Pissepotout was enraged beyond expression by the unpropitious weather. Everything had gone so well until now! Earth and sea had seemed to be at his master’s service; steamers and railways obeyed him; wind and steam united to speed his journey. Had the hour of adversity come? Pissepotout was as much excited as if the twenty thousand pounds were to come from his own pocket. The storm exasperated him, the gale made him furious, and he longed to lash the obstinate sea into obedience. And his paws slithered constantly in the floods of effluent released by the passengers. Poor fellow!

Filch carefully concealed from him his own satisfaction, for, had he betrayed it, Pissepotout could scarcely have restrained himself from personal violence. He surely did not wish to be shot by the captain and flung to the waves as a salty sea-dog. It did not suit the life of a gentleman’s French poodle.

Pissepotout remained on deck as long as the tempest lasted, being unable to remain quiet below, and taking it into his head to aid the progress of the ship by lending a paw with the crew. He overwhelmed the captain, officers, and sailors, who could not help laughing at his impatience, with all sorts of questions. He wanted to know exactly how long the storm was going to last; whereupon he was referred to the barometer, which seemed to have no intention of rising. Pissepotout shook it, but with no perceptible effect; for neither shaking nor maledictions could prevail upon it to change its mind. He cursed the scant fixtures and equipment on board, none of which told him anything of assurance.

Aorta beseeched to calm him.

“The Navy, I think, who have done so much for us, have at least an equal claim with any other set of men, for all the comforts and all the privileges which any home can give. Sailors work hard enough for their comforts, we must all allow for failings of the weather to work in their favour.”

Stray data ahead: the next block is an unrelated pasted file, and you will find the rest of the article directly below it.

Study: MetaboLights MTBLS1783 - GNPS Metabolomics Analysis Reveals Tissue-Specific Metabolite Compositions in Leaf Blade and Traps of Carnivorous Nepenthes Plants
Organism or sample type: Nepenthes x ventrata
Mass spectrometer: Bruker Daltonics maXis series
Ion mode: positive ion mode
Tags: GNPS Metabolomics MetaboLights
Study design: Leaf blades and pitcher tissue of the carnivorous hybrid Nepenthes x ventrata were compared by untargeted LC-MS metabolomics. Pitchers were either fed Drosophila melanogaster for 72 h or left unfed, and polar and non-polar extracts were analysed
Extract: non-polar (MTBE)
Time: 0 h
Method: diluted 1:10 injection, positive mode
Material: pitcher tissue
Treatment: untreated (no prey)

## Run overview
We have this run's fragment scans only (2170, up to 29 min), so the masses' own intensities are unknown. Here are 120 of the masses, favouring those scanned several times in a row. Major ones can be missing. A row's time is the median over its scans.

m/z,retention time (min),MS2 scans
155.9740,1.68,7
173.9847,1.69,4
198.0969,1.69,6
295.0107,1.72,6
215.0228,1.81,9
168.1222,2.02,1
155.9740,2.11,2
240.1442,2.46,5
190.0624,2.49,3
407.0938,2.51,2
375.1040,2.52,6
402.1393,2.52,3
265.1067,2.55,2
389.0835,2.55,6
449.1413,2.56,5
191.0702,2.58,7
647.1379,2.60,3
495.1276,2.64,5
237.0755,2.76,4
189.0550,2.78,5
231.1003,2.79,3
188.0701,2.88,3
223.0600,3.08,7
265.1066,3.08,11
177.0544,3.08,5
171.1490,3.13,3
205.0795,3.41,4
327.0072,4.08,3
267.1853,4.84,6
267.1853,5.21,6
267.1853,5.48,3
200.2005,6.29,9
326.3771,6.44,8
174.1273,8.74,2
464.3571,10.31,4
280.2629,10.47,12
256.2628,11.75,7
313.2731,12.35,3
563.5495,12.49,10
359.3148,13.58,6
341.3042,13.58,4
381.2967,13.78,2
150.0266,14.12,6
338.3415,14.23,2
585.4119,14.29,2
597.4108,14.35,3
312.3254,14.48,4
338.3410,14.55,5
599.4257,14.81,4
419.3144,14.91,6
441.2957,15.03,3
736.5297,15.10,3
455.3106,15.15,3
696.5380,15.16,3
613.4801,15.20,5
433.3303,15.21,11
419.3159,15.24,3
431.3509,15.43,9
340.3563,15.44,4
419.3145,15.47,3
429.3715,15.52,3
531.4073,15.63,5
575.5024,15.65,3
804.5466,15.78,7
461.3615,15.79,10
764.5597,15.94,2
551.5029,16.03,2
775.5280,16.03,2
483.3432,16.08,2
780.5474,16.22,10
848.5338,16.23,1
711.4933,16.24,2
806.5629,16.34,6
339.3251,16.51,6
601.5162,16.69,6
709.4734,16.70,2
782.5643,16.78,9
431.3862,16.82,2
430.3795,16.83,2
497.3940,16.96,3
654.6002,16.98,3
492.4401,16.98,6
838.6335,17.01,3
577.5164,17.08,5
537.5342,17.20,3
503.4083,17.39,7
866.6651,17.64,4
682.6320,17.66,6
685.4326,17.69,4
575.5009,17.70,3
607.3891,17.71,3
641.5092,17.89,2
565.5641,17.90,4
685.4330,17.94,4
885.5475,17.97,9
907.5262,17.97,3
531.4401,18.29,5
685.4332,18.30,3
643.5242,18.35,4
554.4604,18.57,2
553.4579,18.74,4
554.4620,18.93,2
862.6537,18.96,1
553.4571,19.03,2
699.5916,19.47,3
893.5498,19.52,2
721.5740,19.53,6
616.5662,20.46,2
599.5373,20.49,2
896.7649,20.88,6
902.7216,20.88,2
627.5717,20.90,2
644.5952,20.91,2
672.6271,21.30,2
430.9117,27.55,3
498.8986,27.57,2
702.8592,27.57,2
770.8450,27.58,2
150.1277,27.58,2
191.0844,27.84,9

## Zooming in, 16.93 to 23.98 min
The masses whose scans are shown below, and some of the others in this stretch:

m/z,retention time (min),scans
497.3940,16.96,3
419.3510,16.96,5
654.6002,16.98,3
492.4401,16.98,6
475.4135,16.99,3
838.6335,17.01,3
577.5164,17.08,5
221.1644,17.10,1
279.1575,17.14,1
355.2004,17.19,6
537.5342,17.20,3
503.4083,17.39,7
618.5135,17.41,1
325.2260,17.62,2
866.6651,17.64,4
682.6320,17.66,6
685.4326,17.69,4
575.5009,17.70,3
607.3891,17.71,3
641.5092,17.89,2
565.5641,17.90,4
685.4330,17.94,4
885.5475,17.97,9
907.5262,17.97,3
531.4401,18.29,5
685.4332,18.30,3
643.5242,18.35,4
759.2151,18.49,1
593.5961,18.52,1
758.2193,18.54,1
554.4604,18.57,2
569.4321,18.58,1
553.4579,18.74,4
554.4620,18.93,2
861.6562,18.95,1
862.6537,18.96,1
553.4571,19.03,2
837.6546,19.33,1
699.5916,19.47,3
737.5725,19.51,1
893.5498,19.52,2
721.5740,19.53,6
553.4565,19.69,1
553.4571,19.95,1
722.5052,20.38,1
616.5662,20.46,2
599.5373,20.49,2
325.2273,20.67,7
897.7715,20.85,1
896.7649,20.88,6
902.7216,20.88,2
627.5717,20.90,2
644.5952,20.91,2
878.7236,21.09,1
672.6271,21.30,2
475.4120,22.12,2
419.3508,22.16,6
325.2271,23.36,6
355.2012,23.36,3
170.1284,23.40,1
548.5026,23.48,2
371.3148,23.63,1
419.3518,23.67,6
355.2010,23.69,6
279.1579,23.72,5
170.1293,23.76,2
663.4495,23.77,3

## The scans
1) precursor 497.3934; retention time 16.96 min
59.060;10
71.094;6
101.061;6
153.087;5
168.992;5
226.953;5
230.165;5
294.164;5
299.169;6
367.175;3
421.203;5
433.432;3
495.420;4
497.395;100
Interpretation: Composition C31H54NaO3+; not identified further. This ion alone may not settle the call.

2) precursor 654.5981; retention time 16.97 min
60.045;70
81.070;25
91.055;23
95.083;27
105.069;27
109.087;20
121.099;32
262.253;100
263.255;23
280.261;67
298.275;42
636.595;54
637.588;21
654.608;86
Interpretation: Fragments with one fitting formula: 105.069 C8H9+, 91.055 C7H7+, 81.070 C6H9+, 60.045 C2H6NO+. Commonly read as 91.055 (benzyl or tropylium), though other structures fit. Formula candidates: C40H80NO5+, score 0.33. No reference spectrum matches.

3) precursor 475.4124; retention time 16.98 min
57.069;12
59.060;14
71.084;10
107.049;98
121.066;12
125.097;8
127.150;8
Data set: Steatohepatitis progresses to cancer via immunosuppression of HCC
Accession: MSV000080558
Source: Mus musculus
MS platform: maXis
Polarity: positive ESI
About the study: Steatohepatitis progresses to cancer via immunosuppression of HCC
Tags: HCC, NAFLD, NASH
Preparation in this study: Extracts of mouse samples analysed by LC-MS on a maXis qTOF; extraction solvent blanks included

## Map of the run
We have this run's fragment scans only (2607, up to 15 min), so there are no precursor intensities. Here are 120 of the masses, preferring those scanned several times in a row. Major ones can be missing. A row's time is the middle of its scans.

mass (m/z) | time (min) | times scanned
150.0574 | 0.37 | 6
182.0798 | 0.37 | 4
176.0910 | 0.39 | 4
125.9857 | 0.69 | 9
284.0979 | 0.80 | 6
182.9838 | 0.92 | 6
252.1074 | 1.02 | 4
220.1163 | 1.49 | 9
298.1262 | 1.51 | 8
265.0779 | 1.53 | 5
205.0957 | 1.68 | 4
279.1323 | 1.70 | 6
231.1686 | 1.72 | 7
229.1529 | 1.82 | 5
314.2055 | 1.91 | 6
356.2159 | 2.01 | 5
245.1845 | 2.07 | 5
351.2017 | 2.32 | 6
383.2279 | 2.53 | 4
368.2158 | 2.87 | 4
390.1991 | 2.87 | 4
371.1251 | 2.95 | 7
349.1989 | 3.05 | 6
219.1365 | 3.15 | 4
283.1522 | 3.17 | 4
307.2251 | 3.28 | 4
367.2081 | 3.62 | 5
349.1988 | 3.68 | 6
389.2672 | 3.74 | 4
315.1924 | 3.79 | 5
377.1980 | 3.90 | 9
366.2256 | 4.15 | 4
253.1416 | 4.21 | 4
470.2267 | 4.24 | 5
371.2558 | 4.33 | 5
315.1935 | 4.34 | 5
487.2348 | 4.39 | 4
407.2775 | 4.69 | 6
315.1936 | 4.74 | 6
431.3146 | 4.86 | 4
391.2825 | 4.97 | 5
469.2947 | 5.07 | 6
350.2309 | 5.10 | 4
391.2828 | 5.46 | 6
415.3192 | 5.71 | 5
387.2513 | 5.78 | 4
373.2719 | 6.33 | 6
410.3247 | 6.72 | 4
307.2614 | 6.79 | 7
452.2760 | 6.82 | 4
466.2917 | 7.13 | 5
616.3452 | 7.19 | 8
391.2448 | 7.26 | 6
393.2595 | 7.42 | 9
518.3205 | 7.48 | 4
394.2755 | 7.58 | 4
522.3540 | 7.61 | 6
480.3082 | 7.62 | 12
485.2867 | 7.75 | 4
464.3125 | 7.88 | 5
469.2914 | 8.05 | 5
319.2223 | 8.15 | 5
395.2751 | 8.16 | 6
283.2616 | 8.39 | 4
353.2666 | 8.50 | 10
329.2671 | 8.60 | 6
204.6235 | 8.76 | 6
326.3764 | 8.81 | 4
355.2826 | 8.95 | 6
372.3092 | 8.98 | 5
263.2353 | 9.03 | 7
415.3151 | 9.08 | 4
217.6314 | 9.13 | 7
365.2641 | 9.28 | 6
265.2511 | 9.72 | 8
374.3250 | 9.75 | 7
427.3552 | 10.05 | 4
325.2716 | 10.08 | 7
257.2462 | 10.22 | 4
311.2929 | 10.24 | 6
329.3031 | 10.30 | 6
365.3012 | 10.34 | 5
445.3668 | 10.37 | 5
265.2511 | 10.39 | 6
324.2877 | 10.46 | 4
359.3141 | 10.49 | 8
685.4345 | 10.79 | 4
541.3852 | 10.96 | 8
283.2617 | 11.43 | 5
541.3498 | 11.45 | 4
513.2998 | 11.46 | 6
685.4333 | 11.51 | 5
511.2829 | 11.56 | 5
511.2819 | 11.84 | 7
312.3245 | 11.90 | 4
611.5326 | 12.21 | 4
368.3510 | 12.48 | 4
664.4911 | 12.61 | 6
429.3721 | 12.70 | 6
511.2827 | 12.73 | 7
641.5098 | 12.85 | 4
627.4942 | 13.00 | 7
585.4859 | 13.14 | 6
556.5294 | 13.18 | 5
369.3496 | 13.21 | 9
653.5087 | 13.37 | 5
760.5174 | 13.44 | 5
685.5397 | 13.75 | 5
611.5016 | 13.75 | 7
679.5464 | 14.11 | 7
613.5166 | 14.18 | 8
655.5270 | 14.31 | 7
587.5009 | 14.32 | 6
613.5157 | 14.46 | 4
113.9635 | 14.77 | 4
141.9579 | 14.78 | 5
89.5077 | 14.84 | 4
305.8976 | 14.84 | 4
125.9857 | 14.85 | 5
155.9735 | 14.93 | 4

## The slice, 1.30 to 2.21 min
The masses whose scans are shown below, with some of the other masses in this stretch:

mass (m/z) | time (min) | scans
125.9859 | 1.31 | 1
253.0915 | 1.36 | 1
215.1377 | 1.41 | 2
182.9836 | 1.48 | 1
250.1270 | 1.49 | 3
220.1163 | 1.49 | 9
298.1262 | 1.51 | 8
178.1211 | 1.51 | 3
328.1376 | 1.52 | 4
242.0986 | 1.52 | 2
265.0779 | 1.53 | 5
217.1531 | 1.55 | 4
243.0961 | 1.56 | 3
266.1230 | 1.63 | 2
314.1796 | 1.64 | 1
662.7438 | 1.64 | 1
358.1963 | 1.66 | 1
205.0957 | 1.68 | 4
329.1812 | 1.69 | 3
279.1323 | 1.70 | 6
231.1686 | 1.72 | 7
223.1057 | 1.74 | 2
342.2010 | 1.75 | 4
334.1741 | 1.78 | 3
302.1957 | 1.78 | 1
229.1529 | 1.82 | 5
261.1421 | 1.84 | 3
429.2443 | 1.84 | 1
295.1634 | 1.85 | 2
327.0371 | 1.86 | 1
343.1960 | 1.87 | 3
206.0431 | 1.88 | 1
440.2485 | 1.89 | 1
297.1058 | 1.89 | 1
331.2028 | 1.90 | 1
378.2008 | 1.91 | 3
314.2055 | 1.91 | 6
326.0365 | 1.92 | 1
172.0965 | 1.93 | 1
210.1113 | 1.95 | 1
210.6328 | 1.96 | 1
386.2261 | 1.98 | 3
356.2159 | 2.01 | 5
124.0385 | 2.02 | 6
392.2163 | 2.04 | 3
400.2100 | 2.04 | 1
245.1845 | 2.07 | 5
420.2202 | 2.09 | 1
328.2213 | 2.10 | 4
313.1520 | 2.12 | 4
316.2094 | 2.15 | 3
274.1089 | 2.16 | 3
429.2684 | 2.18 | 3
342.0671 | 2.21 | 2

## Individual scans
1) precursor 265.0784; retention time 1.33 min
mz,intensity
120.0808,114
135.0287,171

“Very true, very true. What Miss Aorta says, is very true,” was Mr Flogg’s rejoinder, and “Oh! certainly,” was his Grist companion’s; but Pissepotout’s remark was, soon afterwards:

“The profession has its utility, but I should be sorry to see any friend of mine belonging to it.”

“Indeed!” was the reply from his company, and with looks of surprise.

“Yes; it is in two points offensive to me; I have two strong grounds of objection to it. First, as being the means of bringing persons of obscure birth into undue distinction, and raising men to honours which their fathers and grandfathers never dreamt of; and secondly, as it cuts up a man’s youth and vigour most horribly; a sailor grows old sooner than any other man. I have observed it all my life. A man is in greater danger in the Navy of being insulted by the rise of one whose father, his father might have disdained to speak to, and of becoming prematurely an object of disgust himself, than in any other line. One day last spring, at a salon in town, I was in service of two men as Bitch and general dogsbody, striking instances of what I am talking of; Lord St Ives, whose father we all know to have been a country curate, without bread to eat; I was to give foot-pad massage to Lord St Ives, and a certain Admiral Baldwin, the most deplorable-looking personage you can imagine; his face the colour of mahogany, rough and rugged to the last degree; all lines and wrinkles, nine grey hairs of a side, and nothing but a dab of powder at top. ‘In the name of heaven, who is that old fellow?’ said I to a friend of mine who was standing near – a Bitch of Sir Basil Morley. ‘Old fellow!’ cried Sir Basil, overhearing, ‘it is Admiral Baldwin. What do you take his age to be?’ ‘Sixty,’ said I, ‘or perhaps sixty-two.’ ‘Forty,’ replied Sir Basil, ‘forty, and no more.’ Picture to yourselves my amazement; I shall not easily forget Admiral Baldwin. I never saw quite so wretched an example of what a sea-faring life can do; but to a degree, I know it is the same with them all: they are all knocked about, and exposed to every climate, and every weather, till they are not fit to be seen. It is a pity they are not knocked on the head at once, before they reach Admiral Baldwin’s age, and require the wrinkles to be pummelled out and the powder applied with a trowel.”